Interns are helping the Hocking County Health Department monitor mosquitoes in the county.

LOGAN – Thanks to a grant from the Ohio EPA, the Hocking County Health Department has been able to hire interns to monitor mosquitoes in Hocking County for West Nile Virus, according to a release from the agency. West Nile Virus (WNV) is the leading cause of mosquito-borne disease in the continental United States. The best way to prevent WNV is to drain items that hold water so mosquitoes can’t breed and to use insect repellents.

“Early warning systems are vital so we can warn people if WNV is on the rise,” explained Environmental Director Wendy Hanna. “So far this year, none of the mosquitoes we have sent to the Ohio Department of Health (ODH) have tested positive for WNV but that doesn’t mean it’s not out there. Plus mosquitoes can transmit other diseases, such as Eastern equine encephalitis and St. Louis encephalitis so you just always need to be prepared.”

Interns set mosquito traps throughout the county, then bag and ship the mosquitoes they collect to ODH for testing and identification. If you ever see one of these traps, please leave it be.

For the first time, the health department will be testing for something nearly as important: pesticide resistance. Insects can quickly become resistant to pesticides because they have very short generations. The entire life cycle from egg to adult for a mosquito only takes eight to 10 days. This is why DDT no longer works on bedbugs. In short, if you spray an area and kill 200 out of 210 mosquitos, those last 10 mosquitos likely had genes that made them tolerant to the pesticide that was used. They then reproduce and pass the genes down to their offspring, making each subsequent generation more and more resilient. Eventually this can reach the point at which the original pesticide has lost its effectiveness altogether, no longer killing any mosquitoes.

“This testing is important so changes can be implemented in our mosquito-control program,” Hanna explained. “This is one of the reasons we do not routinely spray to kill adults because it can lead to creating resistant adults and it tends to kill beneficial insects at the same time.”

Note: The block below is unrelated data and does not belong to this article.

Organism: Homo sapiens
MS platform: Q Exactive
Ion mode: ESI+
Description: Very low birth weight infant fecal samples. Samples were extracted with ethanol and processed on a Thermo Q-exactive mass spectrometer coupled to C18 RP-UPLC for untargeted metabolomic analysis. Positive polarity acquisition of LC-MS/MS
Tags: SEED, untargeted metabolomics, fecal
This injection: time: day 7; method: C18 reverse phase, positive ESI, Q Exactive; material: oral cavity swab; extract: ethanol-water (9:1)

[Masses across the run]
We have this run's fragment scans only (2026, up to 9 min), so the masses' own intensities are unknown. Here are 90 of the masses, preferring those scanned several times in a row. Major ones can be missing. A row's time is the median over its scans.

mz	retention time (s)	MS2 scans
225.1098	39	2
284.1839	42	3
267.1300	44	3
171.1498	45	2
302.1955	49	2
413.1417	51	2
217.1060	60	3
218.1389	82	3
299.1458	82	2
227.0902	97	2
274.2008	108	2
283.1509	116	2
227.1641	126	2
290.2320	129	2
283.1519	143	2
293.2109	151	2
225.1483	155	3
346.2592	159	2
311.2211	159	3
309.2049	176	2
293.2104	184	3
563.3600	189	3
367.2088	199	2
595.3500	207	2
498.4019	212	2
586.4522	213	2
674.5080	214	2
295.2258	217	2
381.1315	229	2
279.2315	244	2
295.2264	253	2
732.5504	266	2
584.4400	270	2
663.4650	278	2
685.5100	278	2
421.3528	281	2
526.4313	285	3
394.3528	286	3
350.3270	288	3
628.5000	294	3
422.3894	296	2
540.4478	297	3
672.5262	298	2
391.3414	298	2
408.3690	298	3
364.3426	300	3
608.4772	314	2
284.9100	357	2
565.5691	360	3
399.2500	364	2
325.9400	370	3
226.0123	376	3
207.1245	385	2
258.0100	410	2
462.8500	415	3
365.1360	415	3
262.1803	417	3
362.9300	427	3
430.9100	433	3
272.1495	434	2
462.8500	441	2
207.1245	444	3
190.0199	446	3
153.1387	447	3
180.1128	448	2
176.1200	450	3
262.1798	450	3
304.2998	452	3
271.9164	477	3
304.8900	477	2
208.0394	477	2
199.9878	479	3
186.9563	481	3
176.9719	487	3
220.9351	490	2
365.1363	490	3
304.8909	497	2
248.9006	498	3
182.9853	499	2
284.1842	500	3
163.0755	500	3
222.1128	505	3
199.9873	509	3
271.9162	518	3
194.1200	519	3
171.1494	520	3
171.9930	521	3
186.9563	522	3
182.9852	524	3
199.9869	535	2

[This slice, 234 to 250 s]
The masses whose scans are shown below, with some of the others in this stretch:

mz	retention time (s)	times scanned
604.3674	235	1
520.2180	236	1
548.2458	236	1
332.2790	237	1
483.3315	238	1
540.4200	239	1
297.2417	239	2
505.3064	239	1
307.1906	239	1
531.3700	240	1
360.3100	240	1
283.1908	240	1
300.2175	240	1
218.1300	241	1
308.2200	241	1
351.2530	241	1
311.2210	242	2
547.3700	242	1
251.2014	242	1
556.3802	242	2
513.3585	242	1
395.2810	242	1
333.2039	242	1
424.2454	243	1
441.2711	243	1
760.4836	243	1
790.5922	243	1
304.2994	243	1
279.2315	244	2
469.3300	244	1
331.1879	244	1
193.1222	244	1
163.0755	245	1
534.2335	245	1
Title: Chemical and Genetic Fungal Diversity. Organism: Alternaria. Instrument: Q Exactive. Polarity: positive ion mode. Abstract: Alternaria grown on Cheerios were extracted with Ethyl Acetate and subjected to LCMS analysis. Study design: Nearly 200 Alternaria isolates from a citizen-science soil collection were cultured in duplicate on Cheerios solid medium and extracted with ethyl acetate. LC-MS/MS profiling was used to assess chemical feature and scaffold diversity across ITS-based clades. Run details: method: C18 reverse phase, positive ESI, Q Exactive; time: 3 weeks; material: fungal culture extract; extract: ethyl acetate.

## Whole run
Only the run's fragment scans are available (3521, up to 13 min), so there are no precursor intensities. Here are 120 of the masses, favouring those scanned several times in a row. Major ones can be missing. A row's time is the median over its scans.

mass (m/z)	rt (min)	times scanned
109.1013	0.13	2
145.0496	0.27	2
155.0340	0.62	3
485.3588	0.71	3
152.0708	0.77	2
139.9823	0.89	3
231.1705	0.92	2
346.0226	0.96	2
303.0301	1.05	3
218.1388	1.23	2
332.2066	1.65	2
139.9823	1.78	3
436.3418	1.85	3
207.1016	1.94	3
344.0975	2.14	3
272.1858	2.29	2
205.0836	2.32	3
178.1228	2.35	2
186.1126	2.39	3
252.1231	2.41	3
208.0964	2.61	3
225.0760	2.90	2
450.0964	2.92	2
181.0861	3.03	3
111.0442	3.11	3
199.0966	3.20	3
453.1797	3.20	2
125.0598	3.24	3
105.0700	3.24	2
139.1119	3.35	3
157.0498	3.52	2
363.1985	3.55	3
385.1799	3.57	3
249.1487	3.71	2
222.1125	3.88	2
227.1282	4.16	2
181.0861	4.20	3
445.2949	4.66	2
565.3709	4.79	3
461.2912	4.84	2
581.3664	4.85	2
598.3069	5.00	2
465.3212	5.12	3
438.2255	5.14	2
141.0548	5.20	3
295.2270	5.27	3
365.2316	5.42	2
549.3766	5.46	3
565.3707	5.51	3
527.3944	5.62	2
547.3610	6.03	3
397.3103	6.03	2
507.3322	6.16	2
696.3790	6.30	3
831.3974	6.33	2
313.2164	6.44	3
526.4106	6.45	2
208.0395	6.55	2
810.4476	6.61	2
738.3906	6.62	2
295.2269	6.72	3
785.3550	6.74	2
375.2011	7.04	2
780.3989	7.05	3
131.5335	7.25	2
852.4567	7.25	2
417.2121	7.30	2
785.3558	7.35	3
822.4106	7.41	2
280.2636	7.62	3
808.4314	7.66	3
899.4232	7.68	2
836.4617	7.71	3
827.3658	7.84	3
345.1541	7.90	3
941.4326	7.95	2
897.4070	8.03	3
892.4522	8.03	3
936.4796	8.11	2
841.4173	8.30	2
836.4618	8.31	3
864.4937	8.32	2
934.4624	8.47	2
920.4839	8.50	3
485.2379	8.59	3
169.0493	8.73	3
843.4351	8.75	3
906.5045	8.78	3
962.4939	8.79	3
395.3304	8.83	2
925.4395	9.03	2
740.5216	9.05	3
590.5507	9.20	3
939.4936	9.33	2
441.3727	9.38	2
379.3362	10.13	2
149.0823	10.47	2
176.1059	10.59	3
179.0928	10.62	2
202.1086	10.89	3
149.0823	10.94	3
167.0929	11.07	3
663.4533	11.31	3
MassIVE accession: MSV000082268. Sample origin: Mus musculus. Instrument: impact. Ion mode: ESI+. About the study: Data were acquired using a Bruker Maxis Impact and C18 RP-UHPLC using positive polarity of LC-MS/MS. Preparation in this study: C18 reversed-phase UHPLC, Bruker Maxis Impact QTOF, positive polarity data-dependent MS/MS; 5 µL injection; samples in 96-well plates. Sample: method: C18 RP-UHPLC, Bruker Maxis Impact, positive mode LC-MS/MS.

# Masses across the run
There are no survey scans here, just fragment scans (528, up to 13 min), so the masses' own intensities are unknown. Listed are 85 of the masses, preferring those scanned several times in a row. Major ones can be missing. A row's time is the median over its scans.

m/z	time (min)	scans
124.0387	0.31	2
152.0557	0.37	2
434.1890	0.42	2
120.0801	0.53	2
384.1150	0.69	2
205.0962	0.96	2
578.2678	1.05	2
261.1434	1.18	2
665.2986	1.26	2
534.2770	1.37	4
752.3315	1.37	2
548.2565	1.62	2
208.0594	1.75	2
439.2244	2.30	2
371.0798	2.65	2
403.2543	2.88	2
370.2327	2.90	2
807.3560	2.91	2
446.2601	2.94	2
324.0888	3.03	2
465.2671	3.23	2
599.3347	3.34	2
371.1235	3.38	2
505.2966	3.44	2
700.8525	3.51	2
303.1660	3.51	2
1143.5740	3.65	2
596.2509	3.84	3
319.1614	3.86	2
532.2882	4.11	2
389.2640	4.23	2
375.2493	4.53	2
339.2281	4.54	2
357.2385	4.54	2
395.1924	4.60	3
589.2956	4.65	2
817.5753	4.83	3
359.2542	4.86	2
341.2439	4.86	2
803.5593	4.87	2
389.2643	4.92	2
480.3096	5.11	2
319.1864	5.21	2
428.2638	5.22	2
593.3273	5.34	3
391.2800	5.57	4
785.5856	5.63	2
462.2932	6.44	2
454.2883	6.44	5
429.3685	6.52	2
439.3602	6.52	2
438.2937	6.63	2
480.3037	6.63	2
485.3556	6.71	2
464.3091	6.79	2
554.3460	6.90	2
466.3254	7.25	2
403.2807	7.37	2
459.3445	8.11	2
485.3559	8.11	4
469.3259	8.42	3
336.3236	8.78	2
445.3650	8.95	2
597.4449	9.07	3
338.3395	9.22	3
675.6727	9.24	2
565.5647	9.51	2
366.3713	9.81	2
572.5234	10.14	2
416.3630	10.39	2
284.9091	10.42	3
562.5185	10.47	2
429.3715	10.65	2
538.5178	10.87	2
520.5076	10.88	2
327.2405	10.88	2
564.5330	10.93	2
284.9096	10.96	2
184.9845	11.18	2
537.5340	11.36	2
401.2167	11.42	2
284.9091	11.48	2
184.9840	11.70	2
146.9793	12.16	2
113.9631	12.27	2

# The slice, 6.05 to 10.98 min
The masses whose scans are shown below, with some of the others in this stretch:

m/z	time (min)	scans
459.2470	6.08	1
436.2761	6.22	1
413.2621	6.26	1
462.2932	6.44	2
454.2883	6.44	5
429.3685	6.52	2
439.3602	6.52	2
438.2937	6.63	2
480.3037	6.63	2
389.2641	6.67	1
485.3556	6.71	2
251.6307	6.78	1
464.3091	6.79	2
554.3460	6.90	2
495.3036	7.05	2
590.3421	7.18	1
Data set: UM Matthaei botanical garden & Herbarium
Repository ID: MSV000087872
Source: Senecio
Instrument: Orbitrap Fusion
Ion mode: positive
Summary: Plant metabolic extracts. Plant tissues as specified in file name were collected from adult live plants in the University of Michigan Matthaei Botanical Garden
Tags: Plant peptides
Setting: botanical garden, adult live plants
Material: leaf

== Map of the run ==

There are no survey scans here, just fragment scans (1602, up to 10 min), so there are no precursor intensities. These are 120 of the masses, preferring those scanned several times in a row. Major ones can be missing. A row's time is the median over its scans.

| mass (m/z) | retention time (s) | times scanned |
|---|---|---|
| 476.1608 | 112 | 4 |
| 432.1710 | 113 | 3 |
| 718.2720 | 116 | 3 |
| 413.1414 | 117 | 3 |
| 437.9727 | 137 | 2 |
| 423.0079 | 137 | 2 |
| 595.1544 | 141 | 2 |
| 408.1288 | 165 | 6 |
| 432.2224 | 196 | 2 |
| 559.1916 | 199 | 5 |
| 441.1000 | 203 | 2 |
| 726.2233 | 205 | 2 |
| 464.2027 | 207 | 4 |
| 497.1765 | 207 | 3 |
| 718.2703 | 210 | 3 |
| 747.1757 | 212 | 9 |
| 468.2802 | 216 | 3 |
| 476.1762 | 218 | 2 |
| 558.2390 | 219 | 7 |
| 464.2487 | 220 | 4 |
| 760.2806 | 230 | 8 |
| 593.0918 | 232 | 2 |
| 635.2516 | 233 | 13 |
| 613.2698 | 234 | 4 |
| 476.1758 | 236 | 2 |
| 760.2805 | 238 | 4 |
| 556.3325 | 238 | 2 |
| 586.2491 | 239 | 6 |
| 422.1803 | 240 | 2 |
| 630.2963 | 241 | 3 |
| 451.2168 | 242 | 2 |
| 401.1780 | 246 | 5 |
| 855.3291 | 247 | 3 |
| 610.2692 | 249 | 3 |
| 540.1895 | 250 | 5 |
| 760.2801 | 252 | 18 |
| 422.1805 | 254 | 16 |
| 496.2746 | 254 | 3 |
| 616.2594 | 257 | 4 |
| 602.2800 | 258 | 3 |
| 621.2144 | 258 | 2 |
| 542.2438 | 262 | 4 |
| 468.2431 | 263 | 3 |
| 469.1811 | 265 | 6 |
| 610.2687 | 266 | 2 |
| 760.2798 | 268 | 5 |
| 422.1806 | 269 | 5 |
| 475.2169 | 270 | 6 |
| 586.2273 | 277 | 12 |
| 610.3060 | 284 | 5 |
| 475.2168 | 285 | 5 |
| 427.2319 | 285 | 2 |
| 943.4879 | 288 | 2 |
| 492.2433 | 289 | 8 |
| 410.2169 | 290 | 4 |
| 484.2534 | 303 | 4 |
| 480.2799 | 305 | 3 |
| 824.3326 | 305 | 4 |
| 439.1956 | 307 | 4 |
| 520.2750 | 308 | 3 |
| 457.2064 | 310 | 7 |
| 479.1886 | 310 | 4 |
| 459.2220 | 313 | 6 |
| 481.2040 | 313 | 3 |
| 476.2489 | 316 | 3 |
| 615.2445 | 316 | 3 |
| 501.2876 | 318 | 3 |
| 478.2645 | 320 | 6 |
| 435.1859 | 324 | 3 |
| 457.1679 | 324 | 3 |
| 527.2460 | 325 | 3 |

Intern Wesley Walsh explained that “pesticide testing involves using a lot of mosquitoes, more than can be trapped, so we are actually growing mosquitoes at the health department. Mosquitoes lay their eggs in small bodies of stagnant water like birdbaths, buckets or old tires. These collect and store enough rainwater for the mosquitos, and provide a habitat that is safe from predators. As such, you can expect to find upwards of hundreds, even thousands of larvae within a container that might only hold half a gallon of water or less. Even things as small as dixie cups could and often do provide wonderful habitats for mosquito larvae to grow up in.”

He went on: “Water with mosquito larvae is taken back to the health department and placed in in an enclosed container till the adults emerge. The swarm of adults are then taken out of the enclosed rearing tank and subjected to pesticide testing to see how quickly and how efficiently the pesticides used will kill them. If the pesticides are still working as expected the mosquitoes will quickly die. But if they simply are not dying, or are not dying as quickly as they should, then we know they are resistant to that specific pesticide.”

Because mosquitoes can travel one to three miles, we all need to work together and eliminate breeding habitat by turning over buckets and canoes, cleaning out bird baths and gutters, and to not litter since mosquitoes will lay their eggs in something as small as a bottle cap. And don’t forget to spray up with an EPA approved bug spray when heading outdoors!

For more information about mosquitoes or to check out where mosquitoes are being trapped, visit the health department website at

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